In 1950, just five years after the end of World War II, Britain and America again went to war - this time to try and combat the spread of communism in East Asia following the invasion of South Korea by communist forces from the North. This book charts the course of the UK-US 'special relationship' from the journey to war beginning in 1947, to the fall of the Labour government in 1951. Ian McLaine casts fresh light on relations between Truman and Attlee and their officials, diplomats and advisors, including Acheson and MacArthur. He shows how Britain was persuaded to join a war it could ill afford and was forced to rearm at great cost to the economy. The decision to participate in the war caused great strain to the Labour party - provoking the Bevan-Gaitskell split which was to keep the party out of office for the next decade. McLaine's revisionist study shows how disastrous the war was for the British - and for the Labour party in particular. It sheds important new light on UK-US relations during a key era in diplomatic and Cold War history.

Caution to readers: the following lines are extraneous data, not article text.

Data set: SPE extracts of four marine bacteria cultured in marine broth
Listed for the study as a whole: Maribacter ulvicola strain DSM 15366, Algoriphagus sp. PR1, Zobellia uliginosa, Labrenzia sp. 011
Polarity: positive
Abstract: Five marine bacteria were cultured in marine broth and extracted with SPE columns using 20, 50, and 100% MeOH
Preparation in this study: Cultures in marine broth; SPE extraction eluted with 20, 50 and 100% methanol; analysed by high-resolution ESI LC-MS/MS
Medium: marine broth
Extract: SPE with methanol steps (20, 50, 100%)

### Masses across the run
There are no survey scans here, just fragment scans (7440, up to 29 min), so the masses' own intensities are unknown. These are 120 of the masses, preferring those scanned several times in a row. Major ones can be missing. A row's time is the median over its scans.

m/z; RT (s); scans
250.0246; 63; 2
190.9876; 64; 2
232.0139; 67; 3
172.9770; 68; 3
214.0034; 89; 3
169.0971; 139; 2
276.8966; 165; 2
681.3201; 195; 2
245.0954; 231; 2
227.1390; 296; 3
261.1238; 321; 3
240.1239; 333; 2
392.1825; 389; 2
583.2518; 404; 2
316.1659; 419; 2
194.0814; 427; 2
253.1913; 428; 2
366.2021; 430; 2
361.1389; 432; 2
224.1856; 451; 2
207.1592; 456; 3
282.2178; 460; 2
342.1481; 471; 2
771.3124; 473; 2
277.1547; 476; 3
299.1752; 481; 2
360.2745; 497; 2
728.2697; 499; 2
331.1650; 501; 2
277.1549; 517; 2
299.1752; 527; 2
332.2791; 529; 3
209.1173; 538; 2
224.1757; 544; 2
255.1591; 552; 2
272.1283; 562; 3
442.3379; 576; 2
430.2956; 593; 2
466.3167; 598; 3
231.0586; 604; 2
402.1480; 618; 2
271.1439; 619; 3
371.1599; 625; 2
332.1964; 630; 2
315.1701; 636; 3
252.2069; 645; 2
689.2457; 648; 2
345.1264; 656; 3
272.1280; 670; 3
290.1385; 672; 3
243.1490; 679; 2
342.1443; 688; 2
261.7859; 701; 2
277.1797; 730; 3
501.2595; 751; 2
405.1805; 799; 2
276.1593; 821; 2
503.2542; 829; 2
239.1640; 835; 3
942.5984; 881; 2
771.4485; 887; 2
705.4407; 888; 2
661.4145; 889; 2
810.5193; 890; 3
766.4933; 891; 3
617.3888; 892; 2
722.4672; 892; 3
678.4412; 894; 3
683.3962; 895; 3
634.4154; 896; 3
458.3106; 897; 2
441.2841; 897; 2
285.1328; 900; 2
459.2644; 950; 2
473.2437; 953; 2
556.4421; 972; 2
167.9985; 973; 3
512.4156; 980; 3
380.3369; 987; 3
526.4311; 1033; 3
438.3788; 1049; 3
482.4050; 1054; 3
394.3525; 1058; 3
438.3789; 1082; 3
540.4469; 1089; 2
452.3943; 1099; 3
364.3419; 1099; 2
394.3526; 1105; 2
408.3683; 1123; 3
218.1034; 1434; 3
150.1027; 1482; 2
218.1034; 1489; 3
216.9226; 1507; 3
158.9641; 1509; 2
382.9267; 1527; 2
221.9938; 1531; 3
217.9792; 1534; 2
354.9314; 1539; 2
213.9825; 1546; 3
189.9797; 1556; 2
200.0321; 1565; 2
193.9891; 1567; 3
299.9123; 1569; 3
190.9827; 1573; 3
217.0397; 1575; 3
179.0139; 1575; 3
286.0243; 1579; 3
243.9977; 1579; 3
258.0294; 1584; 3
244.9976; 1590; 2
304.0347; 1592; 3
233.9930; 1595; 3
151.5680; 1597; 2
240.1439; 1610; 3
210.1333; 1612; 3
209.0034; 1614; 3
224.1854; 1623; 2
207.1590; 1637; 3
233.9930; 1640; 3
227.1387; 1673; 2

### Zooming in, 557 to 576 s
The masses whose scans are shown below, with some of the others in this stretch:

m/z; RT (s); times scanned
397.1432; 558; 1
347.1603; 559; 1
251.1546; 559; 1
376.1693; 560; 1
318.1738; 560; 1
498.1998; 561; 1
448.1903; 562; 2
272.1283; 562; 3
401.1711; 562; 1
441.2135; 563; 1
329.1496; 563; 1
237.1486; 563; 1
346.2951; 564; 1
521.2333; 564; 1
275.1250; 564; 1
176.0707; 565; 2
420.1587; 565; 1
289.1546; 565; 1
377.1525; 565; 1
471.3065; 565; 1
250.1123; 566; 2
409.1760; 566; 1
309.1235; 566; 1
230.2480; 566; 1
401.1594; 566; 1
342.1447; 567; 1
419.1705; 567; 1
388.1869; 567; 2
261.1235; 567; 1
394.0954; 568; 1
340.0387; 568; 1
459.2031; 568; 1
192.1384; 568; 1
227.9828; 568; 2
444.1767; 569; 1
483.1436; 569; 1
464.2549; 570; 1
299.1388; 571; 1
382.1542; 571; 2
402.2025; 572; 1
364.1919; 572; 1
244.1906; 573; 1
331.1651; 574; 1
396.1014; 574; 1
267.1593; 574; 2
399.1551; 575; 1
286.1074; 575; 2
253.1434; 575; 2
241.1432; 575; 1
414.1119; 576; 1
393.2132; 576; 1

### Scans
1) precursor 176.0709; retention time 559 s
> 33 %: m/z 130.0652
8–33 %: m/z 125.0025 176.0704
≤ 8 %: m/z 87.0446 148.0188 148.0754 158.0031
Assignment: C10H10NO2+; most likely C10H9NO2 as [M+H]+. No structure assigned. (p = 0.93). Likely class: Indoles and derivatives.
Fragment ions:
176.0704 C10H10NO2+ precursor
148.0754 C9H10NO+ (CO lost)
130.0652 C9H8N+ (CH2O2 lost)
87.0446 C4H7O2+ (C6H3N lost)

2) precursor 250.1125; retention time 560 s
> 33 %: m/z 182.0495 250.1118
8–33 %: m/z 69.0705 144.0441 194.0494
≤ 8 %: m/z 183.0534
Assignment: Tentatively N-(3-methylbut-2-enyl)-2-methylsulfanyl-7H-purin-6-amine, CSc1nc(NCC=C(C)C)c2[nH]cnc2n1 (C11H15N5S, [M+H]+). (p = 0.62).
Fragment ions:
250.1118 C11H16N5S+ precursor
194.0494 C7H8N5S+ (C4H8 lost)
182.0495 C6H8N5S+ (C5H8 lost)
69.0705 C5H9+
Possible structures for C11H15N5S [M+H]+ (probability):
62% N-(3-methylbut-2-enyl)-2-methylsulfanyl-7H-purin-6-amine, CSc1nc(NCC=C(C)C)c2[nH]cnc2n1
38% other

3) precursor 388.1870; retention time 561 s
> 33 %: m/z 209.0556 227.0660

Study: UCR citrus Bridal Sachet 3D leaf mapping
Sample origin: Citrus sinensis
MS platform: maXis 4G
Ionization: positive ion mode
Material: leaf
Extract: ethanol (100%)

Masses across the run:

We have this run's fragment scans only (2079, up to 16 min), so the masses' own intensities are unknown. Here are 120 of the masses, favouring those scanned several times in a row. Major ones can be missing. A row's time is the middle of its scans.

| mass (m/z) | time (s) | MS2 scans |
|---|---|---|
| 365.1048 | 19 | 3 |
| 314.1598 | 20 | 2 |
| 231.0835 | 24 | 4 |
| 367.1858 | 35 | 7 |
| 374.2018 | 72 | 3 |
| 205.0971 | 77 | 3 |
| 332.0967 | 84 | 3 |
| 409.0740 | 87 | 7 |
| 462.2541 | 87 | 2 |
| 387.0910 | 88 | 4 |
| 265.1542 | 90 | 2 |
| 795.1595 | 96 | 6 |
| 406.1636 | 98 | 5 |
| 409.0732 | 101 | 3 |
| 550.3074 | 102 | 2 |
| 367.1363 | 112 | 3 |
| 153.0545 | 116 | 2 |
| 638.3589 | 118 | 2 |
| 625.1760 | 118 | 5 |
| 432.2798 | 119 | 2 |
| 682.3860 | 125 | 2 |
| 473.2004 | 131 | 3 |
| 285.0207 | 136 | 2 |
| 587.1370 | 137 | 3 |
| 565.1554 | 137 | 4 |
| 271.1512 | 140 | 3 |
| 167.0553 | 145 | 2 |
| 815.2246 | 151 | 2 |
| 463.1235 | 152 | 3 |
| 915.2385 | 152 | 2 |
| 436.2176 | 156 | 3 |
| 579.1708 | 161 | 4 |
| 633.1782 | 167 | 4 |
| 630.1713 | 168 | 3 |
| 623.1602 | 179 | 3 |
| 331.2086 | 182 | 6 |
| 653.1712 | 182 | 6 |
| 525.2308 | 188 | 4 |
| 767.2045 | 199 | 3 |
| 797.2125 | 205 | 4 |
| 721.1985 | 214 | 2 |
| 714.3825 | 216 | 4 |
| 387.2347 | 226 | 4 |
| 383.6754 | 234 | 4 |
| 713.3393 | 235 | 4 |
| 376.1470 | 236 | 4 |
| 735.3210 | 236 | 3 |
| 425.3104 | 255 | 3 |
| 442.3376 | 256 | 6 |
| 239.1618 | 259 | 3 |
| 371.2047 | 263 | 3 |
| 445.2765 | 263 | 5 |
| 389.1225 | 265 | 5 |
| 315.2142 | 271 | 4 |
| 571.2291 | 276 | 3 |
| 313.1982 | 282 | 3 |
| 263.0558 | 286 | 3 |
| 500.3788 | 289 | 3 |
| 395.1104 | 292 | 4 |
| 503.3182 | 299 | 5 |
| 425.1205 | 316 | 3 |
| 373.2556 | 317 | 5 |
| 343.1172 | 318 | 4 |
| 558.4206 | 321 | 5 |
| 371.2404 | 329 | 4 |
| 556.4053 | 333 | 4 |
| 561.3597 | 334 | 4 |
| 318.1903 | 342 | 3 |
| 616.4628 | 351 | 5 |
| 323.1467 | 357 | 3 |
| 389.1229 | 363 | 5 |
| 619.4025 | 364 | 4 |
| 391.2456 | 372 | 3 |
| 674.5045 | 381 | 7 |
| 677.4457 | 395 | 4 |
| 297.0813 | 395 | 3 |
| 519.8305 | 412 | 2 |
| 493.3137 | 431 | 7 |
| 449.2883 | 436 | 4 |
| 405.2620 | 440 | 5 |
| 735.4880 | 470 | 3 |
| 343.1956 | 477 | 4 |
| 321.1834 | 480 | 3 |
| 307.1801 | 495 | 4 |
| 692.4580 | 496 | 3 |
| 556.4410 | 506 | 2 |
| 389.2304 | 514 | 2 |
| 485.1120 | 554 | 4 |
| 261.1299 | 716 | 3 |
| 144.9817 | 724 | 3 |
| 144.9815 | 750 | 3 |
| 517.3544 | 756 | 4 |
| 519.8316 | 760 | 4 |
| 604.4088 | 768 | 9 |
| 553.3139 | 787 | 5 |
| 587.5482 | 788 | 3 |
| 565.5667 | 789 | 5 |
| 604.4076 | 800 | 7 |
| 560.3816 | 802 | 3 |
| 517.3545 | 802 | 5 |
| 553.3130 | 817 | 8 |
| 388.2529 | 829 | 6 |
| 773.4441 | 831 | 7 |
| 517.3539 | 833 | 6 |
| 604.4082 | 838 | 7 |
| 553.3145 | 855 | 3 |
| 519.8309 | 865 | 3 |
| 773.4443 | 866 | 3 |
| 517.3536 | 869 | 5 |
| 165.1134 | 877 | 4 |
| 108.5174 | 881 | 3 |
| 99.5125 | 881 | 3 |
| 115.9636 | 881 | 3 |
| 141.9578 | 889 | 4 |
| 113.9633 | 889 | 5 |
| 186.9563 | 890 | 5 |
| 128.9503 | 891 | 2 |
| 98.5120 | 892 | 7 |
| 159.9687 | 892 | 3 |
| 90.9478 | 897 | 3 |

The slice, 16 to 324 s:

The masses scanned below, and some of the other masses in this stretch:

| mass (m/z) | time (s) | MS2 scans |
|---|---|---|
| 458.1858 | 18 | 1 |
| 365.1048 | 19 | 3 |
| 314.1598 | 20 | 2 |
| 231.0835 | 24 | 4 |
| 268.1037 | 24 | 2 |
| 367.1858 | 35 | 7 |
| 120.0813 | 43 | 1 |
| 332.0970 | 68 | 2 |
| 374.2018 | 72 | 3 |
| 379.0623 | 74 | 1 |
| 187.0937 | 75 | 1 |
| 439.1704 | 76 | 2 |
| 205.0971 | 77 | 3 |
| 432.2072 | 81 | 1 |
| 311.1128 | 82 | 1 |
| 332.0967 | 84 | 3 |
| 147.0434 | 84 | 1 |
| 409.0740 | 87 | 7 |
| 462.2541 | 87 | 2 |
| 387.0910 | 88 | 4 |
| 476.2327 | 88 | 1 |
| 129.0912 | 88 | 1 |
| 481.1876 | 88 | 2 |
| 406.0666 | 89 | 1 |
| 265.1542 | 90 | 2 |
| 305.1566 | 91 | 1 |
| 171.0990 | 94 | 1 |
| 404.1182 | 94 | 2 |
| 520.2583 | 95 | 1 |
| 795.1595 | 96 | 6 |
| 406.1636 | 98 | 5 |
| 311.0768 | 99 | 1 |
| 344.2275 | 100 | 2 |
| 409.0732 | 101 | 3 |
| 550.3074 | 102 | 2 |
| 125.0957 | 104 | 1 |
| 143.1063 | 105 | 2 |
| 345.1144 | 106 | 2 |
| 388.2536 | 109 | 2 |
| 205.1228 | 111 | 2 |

The Tensions between Britain and America